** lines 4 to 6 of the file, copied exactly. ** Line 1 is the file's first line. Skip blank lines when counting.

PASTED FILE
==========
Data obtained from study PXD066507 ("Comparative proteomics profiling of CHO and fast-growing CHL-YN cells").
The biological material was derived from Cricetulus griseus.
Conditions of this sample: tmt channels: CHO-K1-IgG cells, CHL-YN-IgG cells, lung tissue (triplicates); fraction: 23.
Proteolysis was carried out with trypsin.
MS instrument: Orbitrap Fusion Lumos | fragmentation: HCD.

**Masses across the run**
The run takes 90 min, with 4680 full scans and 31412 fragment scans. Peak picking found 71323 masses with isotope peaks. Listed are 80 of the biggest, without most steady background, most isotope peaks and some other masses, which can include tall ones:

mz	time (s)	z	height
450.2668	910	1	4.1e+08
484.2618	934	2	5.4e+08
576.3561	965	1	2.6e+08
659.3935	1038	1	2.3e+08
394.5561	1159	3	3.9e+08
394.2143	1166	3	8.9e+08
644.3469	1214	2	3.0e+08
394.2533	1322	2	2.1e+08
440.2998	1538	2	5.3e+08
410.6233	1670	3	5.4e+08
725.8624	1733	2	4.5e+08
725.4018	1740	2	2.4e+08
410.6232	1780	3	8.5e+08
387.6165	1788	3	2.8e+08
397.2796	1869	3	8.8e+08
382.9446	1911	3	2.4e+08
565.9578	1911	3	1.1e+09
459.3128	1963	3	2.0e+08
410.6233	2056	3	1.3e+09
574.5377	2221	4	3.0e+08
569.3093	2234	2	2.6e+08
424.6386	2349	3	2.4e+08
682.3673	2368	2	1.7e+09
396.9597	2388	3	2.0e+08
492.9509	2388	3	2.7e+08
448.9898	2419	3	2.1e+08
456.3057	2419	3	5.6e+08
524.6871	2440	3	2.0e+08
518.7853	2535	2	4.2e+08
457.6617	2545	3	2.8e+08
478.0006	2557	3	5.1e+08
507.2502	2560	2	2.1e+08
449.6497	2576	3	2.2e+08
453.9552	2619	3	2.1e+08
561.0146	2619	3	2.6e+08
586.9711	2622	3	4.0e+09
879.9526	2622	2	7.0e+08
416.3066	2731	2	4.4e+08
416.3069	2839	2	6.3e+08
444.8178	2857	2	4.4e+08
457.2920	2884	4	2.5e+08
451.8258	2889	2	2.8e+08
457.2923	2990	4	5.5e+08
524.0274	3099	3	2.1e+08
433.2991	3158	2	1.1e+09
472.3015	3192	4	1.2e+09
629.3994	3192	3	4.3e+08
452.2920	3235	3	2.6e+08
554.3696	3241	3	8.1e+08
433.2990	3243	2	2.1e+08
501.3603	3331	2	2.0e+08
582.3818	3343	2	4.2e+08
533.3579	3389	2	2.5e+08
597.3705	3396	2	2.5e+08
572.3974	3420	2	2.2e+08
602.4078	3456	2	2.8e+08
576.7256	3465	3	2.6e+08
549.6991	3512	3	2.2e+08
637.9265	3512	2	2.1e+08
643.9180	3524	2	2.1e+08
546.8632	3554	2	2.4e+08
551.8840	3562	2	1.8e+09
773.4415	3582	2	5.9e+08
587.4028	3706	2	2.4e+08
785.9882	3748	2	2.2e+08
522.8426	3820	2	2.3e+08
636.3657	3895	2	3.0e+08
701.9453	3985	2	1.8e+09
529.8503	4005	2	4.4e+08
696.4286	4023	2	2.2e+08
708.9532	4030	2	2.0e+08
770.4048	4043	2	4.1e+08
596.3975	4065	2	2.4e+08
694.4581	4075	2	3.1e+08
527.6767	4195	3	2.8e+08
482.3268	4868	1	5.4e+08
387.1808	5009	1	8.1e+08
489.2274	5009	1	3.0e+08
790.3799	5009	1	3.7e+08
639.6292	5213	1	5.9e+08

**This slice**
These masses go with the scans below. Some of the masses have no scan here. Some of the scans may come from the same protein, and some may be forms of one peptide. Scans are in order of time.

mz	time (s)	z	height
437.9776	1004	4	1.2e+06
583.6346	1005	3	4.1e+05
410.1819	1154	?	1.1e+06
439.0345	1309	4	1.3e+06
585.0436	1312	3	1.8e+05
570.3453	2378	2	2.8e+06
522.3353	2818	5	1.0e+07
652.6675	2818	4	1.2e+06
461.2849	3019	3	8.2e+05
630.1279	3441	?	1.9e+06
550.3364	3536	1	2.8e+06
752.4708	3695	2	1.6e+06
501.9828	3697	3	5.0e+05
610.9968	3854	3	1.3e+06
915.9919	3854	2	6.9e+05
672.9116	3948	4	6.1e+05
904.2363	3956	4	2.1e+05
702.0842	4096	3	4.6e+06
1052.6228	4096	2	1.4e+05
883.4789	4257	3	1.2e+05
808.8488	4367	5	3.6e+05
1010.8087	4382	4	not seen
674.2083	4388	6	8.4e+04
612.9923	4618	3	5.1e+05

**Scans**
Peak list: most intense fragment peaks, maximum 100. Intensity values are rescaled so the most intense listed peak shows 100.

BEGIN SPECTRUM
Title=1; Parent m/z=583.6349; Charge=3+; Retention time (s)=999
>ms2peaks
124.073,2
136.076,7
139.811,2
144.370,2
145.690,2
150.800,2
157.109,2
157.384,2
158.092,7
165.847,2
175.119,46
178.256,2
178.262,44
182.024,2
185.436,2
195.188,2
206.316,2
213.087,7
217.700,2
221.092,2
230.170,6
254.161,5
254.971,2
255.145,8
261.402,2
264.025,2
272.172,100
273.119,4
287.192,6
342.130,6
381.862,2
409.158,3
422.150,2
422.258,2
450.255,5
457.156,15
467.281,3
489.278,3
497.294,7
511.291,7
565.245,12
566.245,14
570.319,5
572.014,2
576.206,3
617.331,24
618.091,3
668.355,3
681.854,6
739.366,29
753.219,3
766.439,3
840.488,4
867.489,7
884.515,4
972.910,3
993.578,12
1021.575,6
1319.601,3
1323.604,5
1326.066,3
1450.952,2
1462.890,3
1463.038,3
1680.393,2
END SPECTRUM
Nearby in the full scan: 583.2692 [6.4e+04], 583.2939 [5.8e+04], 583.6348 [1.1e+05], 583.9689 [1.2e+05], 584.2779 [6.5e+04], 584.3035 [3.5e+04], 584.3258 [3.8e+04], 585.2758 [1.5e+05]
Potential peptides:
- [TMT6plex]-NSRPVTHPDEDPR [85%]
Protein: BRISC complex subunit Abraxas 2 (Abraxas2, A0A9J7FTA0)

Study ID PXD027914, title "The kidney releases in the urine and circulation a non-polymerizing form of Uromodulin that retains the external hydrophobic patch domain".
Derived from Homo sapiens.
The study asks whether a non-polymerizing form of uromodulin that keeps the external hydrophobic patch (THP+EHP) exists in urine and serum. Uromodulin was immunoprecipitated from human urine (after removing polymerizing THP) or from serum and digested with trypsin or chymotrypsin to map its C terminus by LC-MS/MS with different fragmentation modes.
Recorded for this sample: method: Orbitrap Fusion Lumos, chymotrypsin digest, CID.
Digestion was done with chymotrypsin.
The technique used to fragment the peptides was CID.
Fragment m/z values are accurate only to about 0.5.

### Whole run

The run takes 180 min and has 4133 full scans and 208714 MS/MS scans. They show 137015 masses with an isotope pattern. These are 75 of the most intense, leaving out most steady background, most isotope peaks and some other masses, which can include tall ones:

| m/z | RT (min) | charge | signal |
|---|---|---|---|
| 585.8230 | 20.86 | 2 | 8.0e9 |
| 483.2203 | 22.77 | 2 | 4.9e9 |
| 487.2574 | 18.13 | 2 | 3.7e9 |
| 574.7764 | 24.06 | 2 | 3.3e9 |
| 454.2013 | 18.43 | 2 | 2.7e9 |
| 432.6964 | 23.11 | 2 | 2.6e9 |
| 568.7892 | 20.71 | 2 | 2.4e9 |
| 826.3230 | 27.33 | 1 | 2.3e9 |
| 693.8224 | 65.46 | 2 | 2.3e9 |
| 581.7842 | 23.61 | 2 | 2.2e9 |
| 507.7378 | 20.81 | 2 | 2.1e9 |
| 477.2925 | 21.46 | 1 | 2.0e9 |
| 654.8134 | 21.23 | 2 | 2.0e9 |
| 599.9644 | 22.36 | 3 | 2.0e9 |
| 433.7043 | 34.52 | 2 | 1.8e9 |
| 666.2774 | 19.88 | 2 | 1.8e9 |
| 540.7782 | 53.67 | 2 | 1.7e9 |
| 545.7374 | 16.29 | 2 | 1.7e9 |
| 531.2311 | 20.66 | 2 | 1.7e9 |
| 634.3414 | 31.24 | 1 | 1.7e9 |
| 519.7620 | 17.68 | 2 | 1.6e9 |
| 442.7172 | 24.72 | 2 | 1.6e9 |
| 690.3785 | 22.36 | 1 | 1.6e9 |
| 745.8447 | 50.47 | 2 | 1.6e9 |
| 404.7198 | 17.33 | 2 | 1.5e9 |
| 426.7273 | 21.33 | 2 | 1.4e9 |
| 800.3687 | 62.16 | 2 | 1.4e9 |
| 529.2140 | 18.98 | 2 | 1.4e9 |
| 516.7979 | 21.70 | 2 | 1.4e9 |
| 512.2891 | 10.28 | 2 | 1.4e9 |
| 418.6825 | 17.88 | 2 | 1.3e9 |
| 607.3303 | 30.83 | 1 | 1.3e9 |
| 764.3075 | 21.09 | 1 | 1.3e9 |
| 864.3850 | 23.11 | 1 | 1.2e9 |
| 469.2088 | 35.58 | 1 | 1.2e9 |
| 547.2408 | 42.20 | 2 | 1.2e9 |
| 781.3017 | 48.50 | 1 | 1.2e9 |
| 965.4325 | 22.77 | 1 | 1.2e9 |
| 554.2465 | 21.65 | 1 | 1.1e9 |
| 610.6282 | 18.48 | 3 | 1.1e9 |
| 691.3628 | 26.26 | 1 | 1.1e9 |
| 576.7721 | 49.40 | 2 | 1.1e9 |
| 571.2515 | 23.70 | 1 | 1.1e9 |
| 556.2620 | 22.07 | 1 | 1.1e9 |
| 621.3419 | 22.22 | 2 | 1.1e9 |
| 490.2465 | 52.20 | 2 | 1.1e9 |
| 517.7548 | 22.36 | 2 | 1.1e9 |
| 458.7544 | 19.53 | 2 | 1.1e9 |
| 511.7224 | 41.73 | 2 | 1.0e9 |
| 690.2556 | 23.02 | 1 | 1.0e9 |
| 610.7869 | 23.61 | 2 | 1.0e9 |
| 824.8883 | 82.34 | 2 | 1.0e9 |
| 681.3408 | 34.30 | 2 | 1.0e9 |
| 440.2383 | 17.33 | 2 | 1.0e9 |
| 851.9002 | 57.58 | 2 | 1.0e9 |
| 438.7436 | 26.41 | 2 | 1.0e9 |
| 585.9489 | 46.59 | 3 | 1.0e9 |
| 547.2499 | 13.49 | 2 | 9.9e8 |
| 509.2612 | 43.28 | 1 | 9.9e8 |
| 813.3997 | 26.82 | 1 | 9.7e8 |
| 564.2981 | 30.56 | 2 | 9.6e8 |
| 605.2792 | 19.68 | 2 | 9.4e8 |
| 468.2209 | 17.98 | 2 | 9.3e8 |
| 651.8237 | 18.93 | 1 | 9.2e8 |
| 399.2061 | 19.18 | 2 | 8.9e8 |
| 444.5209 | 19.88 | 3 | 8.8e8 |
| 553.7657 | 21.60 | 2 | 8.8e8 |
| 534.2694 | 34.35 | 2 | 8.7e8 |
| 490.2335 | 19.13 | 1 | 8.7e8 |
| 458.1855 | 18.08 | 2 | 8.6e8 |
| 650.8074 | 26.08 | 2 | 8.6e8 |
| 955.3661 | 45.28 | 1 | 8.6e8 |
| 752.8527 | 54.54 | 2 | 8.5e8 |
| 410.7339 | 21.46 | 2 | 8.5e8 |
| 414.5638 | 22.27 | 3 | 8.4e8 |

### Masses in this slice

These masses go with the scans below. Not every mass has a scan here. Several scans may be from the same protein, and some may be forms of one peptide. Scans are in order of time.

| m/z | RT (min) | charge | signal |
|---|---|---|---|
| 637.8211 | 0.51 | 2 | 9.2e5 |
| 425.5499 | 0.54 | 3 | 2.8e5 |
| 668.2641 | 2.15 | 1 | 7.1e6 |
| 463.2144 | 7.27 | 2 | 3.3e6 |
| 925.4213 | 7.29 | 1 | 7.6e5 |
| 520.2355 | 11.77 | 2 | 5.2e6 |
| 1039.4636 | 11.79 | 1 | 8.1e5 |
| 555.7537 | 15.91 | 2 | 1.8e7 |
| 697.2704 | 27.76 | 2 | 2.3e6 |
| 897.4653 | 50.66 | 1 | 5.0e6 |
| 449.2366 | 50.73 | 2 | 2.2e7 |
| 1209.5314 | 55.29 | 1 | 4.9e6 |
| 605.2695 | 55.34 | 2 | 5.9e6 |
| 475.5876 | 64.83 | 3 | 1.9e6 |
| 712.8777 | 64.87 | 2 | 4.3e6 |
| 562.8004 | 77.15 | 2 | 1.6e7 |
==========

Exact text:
Proteolysis was carried out with trypsin.
MS instrument: Orbitrap Fusion Lumos | fragmentation: HCD.

**Masses across the run**